Wednesday, August 21, 2019

EDITING AN EQUINE-OWNER PORTRAIT FOR DRAMA


We knew that photographing this young lady for her high school senior photos with her old horse was very important to her because her mother had told us in advance the horse was not doing well and that this was likely a farewell photo session.  So, my goal was to capture as much interaction between her and her horse as I could—but as most professional photographers working with animals know it’s  often difficult and rarely turns out as planned. I was resigned to probably just getting a basic posed portrait—the usual two-up head shot of them looking at the camera.  When she was bringing her horse out of the corral so we could do portraits in the barn I started the session with some candids and not 20 images in I was amazed to get the image that I desperately wanted showing that connection between human and animal that had always eluded me!

This is the original image right out of the camera….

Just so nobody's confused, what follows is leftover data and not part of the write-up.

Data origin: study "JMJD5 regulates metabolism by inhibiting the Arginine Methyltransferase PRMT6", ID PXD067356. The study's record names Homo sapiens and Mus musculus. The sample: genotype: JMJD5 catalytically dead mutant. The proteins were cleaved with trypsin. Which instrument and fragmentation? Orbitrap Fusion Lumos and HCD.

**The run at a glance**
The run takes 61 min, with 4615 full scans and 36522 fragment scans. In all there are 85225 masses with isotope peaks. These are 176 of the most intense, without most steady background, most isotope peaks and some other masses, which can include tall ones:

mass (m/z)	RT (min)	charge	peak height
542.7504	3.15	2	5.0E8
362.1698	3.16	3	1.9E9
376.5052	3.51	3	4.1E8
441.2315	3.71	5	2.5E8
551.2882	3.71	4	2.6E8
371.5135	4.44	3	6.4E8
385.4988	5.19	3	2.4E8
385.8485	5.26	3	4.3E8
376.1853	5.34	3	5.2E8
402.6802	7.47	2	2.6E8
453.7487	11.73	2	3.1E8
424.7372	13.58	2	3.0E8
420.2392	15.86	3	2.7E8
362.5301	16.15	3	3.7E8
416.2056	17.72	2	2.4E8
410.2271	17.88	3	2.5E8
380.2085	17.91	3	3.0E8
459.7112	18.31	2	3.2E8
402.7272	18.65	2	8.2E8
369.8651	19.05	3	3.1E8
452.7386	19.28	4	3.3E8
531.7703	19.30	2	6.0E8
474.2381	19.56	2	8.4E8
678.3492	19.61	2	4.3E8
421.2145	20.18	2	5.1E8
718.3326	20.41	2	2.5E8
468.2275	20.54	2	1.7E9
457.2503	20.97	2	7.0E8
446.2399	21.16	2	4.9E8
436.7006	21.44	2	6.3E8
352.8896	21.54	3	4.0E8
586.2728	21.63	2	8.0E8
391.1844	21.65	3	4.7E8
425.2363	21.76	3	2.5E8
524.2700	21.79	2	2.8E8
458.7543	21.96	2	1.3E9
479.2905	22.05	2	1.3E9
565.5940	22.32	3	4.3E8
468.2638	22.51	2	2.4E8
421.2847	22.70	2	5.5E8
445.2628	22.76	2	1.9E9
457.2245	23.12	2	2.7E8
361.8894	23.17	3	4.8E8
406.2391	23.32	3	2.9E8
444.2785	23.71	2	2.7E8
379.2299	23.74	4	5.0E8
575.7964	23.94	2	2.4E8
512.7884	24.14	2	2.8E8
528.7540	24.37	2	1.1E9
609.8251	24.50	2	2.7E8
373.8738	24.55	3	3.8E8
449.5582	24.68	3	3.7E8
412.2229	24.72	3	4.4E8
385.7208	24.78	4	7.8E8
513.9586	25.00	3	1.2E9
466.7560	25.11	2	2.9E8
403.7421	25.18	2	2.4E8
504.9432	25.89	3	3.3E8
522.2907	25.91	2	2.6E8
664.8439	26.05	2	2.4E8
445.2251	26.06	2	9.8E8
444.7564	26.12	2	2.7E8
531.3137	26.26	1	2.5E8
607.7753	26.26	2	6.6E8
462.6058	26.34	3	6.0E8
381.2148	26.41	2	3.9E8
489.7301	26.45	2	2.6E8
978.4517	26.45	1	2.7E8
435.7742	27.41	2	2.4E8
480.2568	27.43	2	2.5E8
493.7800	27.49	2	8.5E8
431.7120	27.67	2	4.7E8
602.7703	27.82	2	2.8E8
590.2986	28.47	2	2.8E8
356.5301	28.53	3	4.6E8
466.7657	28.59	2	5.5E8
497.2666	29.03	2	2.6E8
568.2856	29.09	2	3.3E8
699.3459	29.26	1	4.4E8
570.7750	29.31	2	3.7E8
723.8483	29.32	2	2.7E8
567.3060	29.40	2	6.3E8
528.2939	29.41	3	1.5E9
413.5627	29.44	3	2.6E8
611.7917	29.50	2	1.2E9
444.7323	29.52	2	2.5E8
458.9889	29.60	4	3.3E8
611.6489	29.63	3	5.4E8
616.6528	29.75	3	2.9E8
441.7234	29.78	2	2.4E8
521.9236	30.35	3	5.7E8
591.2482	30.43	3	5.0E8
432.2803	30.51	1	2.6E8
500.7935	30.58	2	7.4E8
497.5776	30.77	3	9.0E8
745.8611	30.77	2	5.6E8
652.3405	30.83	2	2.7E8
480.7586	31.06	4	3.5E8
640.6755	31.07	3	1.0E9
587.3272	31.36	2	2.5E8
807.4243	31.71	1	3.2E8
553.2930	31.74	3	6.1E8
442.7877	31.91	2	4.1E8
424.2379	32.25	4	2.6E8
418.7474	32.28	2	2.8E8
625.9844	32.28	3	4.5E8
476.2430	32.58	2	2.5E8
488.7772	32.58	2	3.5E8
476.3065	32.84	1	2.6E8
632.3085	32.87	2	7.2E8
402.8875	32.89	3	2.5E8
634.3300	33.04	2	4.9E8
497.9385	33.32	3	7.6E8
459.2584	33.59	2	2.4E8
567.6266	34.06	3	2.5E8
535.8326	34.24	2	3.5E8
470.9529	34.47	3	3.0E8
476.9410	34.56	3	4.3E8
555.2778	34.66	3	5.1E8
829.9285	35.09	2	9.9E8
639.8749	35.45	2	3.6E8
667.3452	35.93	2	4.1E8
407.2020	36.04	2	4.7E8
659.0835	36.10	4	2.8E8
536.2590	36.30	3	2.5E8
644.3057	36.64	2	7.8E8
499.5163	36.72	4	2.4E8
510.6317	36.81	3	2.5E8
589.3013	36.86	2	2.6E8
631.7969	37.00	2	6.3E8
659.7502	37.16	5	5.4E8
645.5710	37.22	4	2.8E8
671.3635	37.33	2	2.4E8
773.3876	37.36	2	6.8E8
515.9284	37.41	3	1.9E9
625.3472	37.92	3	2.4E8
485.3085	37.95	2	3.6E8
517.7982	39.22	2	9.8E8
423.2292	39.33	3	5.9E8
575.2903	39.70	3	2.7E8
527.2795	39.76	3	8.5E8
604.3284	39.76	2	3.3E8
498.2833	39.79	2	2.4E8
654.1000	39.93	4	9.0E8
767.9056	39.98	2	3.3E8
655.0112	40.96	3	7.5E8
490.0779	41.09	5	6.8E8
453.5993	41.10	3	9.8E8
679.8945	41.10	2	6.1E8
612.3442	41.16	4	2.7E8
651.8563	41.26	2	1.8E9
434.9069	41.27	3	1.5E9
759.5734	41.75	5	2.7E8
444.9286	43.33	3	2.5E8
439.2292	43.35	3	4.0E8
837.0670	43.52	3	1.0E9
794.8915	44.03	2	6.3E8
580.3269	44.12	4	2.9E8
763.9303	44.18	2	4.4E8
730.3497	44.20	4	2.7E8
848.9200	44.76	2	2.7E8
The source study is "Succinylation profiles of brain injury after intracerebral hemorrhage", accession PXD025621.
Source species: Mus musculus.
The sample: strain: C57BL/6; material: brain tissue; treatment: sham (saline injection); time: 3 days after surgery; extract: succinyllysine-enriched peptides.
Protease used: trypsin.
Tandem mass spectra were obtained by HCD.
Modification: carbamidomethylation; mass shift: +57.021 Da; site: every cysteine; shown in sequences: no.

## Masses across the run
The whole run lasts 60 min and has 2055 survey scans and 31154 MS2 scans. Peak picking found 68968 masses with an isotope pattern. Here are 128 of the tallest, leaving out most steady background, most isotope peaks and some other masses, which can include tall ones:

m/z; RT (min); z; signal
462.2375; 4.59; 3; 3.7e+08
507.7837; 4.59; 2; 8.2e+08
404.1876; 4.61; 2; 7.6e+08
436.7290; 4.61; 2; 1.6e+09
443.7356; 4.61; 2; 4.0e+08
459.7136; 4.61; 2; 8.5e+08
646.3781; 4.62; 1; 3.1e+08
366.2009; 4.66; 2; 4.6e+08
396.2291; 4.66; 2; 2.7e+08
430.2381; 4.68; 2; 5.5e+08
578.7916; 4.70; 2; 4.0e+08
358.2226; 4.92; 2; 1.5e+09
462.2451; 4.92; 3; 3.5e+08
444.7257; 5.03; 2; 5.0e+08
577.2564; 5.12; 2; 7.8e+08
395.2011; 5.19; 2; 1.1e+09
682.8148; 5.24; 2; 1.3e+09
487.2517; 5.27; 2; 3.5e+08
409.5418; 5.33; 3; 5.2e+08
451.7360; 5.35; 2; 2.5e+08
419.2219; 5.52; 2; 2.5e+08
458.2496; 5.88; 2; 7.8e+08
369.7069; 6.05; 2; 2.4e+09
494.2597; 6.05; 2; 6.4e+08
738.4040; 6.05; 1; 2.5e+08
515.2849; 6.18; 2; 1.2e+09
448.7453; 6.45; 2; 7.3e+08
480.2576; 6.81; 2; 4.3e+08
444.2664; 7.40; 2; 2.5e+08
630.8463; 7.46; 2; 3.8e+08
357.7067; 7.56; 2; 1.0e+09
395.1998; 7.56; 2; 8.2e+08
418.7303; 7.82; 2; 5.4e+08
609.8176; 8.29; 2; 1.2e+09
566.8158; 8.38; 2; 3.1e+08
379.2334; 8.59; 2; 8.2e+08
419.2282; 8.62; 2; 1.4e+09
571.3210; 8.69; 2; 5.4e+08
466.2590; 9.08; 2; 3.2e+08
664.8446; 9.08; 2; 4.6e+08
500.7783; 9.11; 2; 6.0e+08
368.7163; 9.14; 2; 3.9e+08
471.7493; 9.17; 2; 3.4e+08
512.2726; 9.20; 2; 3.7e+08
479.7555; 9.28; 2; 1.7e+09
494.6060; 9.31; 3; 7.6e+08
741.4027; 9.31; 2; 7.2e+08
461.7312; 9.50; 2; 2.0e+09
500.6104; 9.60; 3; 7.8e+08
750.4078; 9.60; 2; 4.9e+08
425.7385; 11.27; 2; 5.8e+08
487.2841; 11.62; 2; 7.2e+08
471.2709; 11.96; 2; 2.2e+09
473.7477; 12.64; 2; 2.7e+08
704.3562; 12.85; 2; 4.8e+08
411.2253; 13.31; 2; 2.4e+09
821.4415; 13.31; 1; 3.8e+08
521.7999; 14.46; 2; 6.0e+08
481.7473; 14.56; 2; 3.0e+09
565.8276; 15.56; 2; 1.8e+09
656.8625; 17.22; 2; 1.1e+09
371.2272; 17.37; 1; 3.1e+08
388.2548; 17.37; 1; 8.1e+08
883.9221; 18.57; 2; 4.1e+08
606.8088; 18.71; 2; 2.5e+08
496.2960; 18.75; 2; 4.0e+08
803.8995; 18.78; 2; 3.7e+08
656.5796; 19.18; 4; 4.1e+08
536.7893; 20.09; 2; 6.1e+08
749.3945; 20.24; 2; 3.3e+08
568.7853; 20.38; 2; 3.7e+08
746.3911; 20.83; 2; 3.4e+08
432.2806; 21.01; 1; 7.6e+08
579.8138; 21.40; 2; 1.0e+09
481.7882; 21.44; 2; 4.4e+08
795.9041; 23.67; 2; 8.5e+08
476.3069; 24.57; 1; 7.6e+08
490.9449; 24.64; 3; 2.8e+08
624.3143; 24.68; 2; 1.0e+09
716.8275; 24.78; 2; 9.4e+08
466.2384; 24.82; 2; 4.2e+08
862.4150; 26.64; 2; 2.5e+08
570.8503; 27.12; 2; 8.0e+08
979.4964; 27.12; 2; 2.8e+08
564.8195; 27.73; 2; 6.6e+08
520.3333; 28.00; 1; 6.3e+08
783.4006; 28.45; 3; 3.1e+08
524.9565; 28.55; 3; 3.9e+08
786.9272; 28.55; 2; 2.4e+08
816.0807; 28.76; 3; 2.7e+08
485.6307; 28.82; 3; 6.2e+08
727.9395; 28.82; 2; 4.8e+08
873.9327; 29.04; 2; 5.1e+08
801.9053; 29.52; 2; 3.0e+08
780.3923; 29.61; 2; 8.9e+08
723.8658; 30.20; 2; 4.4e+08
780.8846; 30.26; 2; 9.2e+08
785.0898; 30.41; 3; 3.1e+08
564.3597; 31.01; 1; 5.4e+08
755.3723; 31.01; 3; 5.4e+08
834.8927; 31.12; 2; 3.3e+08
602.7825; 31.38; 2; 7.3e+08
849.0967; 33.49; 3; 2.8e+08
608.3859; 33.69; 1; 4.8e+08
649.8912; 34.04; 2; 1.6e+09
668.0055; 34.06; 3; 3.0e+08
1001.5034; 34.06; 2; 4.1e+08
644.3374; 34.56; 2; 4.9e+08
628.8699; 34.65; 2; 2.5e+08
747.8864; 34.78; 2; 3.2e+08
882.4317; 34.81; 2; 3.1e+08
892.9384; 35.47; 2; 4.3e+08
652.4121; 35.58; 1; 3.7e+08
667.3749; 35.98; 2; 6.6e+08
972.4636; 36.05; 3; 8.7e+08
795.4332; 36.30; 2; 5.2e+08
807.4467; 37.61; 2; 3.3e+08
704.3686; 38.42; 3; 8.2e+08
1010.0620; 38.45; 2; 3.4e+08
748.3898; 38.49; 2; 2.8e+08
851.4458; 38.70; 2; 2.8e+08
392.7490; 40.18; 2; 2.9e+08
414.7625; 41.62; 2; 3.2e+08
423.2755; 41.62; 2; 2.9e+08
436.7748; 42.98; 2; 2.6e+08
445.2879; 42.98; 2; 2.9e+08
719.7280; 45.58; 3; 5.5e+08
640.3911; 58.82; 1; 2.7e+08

f5.6 @ 1/1250 sec., ISO 400; Lens @ 180mm
Not expecting this moment as she paused in our walk to the barn, I was too far away, so I zoomed fast and got off one image before the moment was gone.  There is way too much information in the original image, especially for a PPA competition style image. The background is very busy and marred by the corral.  In addition all the legs being shown take us away from what really matters here.

A major crop was the answer….
Cropped in
I cropped-in using a horizontal format and placed her head in a dramatic “crash point”. I really like her hair framing the right-hand side of the image. But, I did not like the extremely bright color contrast between her and her horse. Aaah ha…Black and White conversion might do the trick!

NIK, Silver Efex, Conversion
The color problem was not just her bright shirt. Her hair and skin color separated them as well. The black and white version made their hair similar and united the two of them in tonal harmony. And very important in a competition image, as it is in art, simplifying a composition will often make it more powerful. 

We went on to get a lot of nice images of this young lady with and without her horse and even a nice solo portrait of the horse.  Sadly, shortly after we created these portraits they had to put her horse down. Rest in peace sweet one….

As always questions are welcome…

Author: Jerry W. Venz, PPA Master Photographer, Craftsman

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